With history so valued here, it is not surprising the second option was voted for. Over 4 months, horologist Tim Tracey will remove the entire mechanism, fix the chimes, re-hang the bells, replace cables, and clean the mechanism. The clock will then need winding every 10 days and manually reset for daylight savings. The dial has two hairline cracks which hopefully will be repaired.
Inside the main office, Paul found this elegant Ansonia c1885 ‘Kobe’ model wall clock. The name on the dial reads E J Marcus, Glen Innes. Research reveals he was a local watchmaker and jeweller in the late 19thC. The clock has had the original decorated lower glass replaced with clear glass possibly to show off the pendulum.
The Forbes Post Office.
The historic town of Forbes is just 32km from Parkes. Paul noted that this was “one of the most attractive Post Office buildings I have ever seen” – also one of the few still owned and operated by Australia Post.
The town today has a population of just over 8500 – a far cry from the 30,000+ residents during the gold rush times of the 1860’s. This might explain the grandeur of the building, designed by James Barnet and built from 1879 to 1881 by P. Vaughan. It was added to the NSW Heritage Register in 2000 and to the Commonwealth Heritage Register in 2004. Interestingly J Barnet, the Colonial Architect, was responsible for building 169 Post and Telegraph Offices in NSW in a variety of architectural styles. This Post Office was featured on a stamp series in 1982 which depicted one PO from each State in Australia. It was also
portrayed as the “Parkes PO” in the
2000 movie “The Dish”.
This PO was costed at £3000, but after much debate it was decided to add the clock tower, so a further £1500 was needed. The tower has a French styled copper roof topped with a wrought iron weather vane. Housed within this is a white background 4 dial clock with a bell below striking on the hour. The clock mechanism was electrified in 1982 which eliminated the manual winding. As with most clocks of this age, maintenance and sourcing parts can be challenging. The latest repair job on the clock was in 2017 where a new controller was shipped from Belgium allowing the time to be set via a GPS remote. The article in the link below, “Clock rings out” has a video playing the striking bell at 9 o’clock.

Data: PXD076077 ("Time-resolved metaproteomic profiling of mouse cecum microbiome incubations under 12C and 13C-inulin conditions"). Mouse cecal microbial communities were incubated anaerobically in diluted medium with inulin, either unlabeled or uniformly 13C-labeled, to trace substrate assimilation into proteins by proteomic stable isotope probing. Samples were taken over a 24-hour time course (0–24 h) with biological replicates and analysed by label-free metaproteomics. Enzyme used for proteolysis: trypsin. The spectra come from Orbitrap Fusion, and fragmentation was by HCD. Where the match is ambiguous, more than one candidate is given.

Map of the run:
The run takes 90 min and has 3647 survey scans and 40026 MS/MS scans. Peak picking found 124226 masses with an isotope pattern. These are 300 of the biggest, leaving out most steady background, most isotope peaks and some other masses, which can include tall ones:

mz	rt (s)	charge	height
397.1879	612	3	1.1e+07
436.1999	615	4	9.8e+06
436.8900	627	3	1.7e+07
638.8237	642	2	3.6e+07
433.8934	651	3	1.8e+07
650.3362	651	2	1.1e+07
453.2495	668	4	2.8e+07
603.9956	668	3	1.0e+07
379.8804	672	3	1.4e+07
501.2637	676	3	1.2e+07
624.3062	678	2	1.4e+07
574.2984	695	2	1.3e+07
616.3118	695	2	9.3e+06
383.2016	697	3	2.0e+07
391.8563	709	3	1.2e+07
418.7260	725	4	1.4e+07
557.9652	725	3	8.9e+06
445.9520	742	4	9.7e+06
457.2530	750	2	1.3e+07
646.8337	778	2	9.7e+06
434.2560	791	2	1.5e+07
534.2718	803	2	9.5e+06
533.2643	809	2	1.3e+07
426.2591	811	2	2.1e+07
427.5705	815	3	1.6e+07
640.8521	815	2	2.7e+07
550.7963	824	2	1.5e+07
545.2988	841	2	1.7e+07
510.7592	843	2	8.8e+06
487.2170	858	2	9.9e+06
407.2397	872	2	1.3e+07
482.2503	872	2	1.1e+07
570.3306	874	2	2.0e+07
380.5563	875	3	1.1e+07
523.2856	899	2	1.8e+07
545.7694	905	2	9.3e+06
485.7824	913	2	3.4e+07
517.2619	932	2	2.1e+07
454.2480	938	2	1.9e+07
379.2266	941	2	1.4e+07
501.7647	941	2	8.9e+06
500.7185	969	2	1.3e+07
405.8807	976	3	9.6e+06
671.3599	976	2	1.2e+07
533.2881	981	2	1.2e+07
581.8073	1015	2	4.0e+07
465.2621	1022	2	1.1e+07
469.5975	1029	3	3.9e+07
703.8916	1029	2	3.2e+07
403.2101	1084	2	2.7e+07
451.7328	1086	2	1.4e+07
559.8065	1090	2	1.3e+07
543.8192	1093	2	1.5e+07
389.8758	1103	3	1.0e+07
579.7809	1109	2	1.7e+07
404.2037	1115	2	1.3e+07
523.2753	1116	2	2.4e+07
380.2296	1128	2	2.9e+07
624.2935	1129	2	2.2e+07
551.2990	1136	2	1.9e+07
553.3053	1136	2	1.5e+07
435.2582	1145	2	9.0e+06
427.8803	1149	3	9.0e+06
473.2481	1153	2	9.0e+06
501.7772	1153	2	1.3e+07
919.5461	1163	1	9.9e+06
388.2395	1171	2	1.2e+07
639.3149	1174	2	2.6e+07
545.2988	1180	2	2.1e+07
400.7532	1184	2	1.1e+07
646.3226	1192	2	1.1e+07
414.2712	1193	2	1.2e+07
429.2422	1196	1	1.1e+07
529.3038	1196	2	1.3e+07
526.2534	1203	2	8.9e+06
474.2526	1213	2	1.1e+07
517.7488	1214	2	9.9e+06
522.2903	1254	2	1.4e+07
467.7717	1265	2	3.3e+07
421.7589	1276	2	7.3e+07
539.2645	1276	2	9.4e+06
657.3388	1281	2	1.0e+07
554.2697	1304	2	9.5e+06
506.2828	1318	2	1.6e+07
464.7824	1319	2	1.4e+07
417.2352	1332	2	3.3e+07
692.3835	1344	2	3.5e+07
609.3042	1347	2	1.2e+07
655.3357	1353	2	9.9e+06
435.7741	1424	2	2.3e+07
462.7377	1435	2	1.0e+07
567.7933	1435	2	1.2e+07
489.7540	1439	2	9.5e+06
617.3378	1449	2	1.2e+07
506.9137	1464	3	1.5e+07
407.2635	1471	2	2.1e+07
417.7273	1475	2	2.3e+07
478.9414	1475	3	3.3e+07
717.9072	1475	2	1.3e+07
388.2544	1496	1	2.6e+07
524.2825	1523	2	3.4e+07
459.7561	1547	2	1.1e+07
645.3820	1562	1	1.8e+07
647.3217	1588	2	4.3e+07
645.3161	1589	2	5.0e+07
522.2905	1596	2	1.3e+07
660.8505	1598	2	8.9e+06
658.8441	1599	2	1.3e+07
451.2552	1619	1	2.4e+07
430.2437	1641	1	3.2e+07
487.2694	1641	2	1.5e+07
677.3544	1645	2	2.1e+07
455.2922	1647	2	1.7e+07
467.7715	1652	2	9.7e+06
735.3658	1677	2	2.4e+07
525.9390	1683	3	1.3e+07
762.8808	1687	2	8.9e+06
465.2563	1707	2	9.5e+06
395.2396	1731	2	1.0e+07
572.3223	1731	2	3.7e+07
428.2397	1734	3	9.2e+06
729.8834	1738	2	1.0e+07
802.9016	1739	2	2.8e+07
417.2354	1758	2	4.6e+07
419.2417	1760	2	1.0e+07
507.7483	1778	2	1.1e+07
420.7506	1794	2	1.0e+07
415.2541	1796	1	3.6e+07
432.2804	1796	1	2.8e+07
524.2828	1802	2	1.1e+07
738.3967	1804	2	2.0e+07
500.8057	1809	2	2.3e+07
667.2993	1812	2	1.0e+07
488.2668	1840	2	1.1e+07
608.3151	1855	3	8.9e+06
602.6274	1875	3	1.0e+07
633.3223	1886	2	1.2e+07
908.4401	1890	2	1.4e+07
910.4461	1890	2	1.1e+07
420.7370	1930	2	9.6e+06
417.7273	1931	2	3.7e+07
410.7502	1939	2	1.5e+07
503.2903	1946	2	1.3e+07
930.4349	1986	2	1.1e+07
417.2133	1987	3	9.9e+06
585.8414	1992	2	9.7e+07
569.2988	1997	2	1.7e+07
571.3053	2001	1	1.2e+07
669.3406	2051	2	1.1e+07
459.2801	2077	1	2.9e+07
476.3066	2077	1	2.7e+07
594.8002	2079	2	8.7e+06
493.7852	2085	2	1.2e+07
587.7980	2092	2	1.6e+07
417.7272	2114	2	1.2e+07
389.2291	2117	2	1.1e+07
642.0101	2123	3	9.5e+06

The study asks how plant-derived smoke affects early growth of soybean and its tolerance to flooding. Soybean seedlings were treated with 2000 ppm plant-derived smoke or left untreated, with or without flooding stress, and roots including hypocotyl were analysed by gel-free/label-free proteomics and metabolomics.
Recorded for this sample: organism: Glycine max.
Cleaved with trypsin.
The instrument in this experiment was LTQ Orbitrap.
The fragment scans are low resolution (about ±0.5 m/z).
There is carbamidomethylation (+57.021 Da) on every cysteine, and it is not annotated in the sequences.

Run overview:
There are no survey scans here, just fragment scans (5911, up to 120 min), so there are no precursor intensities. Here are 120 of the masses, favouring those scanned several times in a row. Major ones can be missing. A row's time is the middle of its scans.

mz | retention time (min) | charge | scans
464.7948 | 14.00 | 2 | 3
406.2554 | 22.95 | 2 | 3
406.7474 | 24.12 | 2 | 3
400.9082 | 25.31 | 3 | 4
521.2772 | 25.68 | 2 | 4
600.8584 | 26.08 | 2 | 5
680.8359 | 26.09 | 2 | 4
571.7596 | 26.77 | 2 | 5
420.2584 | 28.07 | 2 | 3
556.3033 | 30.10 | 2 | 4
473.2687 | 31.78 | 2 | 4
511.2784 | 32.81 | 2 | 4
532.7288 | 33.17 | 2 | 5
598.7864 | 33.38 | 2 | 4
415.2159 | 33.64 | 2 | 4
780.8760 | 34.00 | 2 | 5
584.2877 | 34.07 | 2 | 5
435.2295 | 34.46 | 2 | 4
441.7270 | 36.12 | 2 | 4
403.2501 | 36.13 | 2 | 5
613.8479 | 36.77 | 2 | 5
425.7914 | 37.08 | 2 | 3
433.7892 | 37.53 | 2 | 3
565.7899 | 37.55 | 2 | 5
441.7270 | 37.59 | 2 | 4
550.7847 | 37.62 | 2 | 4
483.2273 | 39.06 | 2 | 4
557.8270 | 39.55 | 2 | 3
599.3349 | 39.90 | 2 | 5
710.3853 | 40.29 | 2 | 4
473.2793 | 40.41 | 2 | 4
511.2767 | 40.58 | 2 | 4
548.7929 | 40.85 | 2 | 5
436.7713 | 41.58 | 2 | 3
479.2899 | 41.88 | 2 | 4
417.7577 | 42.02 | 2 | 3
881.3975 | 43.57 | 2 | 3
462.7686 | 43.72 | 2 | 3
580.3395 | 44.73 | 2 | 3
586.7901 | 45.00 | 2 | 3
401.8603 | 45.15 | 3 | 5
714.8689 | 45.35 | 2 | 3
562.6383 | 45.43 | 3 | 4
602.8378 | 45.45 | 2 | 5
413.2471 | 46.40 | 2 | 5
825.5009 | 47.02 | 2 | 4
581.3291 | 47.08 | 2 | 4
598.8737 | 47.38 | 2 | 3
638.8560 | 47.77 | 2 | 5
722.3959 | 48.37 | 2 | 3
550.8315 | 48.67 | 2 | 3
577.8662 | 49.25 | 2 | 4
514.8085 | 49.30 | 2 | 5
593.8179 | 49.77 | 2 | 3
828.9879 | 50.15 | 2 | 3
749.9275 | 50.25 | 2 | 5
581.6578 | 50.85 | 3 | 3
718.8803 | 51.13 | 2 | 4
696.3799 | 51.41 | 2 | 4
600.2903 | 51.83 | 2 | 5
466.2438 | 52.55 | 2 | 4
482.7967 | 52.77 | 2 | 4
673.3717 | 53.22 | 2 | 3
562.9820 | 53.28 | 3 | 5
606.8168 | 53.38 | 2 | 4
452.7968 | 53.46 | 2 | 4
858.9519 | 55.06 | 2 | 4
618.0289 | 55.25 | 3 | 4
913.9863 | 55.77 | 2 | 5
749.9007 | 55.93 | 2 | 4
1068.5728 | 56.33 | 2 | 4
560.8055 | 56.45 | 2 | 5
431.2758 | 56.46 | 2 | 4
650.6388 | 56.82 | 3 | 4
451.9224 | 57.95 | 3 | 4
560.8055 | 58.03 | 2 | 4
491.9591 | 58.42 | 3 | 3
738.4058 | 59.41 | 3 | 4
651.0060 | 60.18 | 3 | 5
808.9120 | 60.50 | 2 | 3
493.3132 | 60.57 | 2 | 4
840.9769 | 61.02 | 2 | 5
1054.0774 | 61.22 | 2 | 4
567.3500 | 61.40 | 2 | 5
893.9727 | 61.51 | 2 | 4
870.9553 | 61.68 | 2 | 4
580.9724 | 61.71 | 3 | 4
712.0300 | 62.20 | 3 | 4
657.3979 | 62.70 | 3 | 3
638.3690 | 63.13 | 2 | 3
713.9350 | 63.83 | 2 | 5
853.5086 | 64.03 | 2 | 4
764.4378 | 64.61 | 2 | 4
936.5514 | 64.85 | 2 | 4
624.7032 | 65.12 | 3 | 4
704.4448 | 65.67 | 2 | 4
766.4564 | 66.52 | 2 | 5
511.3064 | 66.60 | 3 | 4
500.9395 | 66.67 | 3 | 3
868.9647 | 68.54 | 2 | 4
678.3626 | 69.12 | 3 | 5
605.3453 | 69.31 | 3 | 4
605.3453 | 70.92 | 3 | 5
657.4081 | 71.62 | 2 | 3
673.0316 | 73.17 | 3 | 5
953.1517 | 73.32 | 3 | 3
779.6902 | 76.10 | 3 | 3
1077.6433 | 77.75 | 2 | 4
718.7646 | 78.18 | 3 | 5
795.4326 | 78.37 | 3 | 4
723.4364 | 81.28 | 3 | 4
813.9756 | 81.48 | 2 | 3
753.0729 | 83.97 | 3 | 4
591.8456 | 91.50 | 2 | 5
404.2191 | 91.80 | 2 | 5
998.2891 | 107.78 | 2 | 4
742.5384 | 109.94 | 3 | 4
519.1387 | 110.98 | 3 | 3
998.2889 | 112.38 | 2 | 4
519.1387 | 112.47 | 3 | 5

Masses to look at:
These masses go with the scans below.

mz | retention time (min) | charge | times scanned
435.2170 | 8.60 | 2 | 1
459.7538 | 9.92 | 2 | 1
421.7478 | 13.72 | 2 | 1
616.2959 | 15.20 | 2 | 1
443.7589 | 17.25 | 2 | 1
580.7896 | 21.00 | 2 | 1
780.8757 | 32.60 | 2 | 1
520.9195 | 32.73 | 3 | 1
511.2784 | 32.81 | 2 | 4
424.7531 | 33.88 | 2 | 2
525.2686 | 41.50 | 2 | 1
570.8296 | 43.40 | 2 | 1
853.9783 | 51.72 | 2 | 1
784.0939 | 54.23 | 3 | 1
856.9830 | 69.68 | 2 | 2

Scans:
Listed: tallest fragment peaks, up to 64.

The Precision Sundial at Parkes NSW.
At Parkes, just 40km East of Bogan Gate, is a rather complex sundial. Paul discovered this in the garden near the famous CSIRO Radio Telescope, ‘the Dish’ (which helped distribute TV images to the world of the moon landing in 1969).
Sundials are the oldest known devices used to measure time. There are many types – the most common being the vertical, equatorial and horizontal. The horizontal (often called garden sundial), has a flat plate or dial that has been marked with the hours of the day, and a gnomon or raised straight edge that casts a shadow onto the dial to read the time.
The Parkes horizontal sundial was designed to eliminate the errors found with most sundials (which can err as much as 16 mins) by using wavy time markers set at 10minute intervals for each month of the year. Astronomers call this “the Equation of Time”. Paul photographed this in August – so the time shown is 10.55am.